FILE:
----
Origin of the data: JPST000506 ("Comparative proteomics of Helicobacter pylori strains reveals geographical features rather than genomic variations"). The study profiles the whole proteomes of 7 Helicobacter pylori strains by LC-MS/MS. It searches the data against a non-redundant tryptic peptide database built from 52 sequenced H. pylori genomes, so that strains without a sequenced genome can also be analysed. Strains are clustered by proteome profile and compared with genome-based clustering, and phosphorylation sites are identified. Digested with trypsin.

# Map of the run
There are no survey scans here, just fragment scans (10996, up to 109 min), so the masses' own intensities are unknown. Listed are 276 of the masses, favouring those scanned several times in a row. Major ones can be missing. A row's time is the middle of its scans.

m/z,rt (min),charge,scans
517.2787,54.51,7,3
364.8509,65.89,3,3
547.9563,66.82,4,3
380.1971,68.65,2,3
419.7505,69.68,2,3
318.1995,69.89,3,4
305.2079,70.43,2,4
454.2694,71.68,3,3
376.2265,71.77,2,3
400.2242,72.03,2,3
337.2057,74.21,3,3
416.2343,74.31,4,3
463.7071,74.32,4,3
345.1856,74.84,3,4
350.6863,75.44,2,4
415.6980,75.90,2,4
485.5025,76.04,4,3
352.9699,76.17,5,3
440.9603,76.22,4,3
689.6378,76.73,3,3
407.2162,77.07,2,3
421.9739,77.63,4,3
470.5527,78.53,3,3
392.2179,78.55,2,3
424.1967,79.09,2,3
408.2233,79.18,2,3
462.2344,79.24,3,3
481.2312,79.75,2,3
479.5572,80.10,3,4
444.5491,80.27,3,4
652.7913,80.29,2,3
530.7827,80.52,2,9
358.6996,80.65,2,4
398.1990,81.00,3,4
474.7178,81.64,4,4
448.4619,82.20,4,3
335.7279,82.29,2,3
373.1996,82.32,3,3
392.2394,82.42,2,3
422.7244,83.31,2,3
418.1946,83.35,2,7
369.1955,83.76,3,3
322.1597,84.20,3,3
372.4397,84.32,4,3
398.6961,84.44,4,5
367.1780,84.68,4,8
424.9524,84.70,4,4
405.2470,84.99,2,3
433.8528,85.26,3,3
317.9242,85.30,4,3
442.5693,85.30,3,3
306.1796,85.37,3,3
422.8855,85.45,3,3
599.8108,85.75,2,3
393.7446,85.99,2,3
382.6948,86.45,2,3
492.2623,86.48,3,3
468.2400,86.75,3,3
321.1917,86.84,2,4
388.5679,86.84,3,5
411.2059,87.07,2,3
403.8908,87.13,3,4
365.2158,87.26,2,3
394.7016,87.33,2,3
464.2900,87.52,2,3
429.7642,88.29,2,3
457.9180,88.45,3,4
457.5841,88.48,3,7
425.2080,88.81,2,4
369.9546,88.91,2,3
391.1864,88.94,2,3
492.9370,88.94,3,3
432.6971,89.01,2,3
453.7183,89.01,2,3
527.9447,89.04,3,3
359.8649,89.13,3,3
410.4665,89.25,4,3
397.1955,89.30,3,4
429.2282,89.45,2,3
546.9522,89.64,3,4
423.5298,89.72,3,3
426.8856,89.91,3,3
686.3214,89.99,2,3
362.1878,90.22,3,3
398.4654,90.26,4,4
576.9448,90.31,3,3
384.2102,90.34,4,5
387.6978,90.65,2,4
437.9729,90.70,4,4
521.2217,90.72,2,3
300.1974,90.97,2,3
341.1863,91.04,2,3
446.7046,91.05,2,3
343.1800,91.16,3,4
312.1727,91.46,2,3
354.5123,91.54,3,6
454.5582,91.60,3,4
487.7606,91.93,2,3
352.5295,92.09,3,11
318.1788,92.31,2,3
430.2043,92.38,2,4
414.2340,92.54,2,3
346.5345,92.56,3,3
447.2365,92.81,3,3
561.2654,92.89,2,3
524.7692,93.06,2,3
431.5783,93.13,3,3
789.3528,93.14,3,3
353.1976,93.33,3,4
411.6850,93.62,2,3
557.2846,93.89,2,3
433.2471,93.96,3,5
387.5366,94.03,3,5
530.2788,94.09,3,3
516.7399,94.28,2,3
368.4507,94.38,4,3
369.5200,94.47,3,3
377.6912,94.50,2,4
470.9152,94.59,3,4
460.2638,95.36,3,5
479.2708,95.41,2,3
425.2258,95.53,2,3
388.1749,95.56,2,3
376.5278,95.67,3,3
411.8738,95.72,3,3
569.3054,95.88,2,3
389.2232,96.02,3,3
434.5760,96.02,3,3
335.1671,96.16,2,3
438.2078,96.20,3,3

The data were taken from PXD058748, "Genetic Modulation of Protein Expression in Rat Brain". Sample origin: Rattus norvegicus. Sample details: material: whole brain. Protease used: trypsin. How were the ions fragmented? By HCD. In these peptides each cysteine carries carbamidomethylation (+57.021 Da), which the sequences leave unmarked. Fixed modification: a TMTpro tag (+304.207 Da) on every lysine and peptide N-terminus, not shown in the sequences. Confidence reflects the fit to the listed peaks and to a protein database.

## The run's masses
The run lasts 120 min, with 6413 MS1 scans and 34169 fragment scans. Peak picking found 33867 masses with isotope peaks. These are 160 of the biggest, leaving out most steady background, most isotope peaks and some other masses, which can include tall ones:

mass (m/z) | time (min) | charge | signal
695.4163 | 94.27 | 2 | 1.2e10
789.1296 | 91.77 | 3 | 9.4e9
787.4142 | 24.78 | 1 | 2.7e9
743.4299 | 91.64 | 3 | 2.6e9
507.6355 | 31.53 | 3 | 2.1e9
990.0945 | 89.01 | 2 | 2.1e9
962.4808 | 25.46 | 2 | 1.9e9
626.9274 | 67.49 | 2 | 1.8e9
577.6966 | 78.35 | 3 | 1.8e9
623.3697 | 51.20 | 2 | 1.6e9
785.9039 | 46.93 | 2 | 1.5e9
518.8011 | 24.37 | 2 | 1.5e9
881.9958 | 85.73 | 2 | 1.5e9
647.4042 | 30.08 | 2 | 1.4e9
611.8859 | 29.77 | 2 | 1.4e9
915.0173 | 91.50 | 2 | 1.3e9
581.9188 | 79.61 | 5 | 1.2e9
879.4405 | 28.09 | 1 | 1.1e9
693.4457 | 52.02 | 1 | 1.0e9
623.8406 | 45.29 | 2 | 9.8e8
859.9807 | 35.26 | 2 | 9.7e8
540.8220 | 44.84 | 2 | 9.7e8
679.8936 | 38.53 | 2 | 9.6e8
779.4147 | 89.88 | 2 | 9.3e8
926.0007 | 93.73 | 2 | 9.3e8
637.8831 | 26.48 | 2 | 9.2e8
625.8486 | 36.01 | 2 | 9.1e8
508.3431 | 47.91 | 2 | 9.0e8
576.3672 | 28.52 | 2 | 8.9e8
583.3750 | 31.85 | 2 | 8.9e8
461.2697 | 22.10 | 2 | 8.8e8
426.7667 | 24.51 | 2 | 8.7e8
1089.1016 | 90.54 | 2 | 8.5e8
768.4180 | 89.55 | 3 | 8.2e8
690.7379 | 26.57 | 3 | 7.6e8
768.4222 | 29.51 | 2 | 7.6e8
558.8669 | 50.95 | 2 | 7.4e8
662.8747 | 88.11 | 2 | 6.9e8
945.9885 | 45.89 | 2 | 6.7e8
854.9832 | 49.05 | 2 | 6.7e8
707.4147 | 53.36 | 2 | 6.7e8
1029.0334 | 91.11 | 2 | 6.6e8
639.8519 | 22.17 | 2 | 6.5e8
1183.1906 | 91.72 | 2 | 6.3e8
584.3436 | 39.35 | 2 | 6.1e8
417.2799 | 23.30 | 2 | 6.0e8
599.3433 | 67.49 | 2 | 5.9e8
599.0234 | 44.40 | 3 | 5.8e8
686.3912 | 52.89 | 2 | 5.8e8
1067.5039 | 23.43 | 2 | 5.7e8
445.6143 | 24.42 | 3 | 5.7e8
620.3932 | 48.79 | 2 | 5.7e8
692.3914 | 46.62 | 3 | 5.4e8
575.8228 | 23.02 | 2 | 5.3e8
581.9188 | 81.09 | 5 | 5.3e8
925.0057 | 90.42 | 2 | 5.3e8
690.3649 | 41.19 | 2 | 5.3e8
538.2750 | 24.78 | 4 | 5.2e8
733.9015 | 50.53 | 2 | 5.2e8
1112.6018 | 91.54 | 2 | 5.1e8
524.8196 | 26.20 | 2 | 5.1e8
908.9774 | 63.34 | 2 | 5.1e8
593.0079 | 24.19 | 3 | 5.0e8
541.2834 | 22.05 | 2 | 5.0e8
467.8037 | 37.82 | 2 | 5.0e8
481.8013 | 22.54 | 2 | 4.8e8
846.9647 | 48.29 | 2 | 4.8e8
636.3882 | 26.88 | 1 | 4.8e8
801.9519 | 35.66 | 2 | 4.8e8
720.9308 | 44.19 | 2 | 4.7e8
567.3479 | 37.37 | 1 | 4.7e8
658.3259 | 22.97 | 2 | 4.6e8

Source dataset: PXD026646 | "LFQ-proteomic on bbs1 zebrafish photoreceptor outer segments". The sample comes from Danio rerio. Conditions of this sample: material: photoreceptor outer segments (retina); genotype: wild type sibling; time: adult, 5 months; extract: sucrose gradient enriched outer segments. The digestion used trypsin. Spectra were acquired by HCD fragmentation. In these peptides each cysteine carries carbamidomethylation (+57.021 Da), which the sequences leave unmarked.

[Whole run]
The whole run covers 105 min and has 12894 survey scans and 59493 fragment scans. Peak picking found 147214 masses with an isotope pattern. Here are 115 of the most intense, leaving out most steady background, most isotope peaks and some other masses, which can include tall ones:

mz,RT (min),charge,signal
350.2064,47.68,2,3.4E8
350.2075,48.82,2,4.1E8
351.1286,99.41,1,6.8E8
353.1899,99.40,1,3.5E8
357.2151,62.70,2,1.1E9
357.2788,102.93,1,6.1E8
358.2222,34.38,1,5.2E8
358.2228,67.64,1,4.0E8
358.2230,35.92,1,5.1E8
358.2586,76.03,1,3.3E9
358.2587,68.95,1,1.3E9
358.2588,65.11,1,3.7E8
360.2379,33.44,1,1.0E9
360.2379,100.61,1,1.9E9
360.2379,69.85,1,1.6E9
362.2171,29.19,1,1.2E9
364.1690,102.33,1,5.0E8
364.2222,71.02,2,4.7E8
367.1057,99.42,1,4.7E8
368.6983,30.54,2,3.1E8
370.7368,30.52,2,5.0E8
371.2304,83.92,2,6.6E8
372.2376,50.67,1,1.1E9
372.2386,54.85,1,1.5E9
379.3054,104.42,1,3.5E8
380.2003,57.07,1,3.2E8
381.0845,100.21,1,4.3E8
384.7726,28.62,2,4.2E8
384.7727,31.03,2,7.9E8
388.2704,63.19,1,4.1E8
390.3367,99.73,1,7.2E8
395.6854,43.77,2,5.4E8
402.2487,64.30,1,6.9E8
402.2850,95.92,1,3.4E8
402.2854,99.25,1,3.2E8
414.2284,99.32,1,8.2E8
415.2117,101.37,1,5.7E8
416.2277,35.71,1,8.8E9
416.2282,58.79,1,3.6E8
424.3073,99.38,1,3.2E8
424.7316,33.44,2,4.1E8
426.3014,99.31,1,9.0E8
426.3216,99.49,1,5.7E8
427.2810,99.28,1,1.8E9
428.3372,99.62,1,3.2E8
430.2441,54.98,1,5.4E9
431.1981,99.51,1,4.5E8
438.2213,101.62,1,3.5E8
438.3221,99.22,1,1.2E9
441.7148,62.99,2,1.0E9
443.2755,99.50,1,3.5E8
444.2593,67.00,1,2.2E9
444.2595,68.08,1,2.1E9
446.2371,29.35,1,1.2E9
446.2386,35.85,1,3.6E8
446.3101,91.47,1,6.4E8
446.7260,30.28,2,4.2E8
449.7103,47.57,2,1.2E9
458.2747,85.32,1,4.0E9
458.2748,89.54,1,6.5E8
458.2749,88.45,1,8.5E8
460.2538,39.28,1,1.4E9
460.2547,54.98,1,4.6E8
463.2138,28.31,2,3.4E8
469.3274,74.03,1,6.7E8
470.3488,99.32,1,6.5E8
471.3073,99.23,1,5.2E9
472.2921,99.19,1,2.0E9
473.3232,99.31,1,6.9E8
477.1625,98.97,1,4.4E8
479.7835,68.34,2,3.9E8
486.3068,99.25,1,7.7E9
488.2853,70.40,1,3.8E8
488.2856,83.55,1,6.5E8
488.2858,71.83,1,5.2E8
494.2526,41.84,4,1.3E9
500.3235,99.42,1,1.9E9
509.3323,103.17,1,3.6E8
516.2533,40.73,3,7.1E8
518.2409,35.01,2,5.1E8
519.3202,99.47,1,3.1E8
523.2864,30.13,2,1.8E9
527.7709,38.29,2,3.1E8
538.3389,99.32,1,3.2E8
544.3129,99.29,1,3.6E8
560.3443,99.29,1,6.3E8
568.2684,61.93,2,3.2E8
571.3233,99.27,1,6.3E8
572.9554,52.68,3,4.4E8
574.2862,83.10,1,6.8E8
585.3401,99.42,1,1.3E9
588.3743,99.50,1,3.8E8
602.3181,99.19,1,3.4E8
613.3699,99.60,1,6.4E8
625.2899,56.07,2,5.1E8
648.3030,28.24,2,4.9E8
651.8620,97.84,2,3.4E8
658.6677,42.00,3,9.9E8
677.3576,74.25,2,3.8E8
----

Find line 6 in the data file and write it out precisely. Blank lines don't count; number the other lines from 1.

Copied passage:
364.8509,65.89,3,3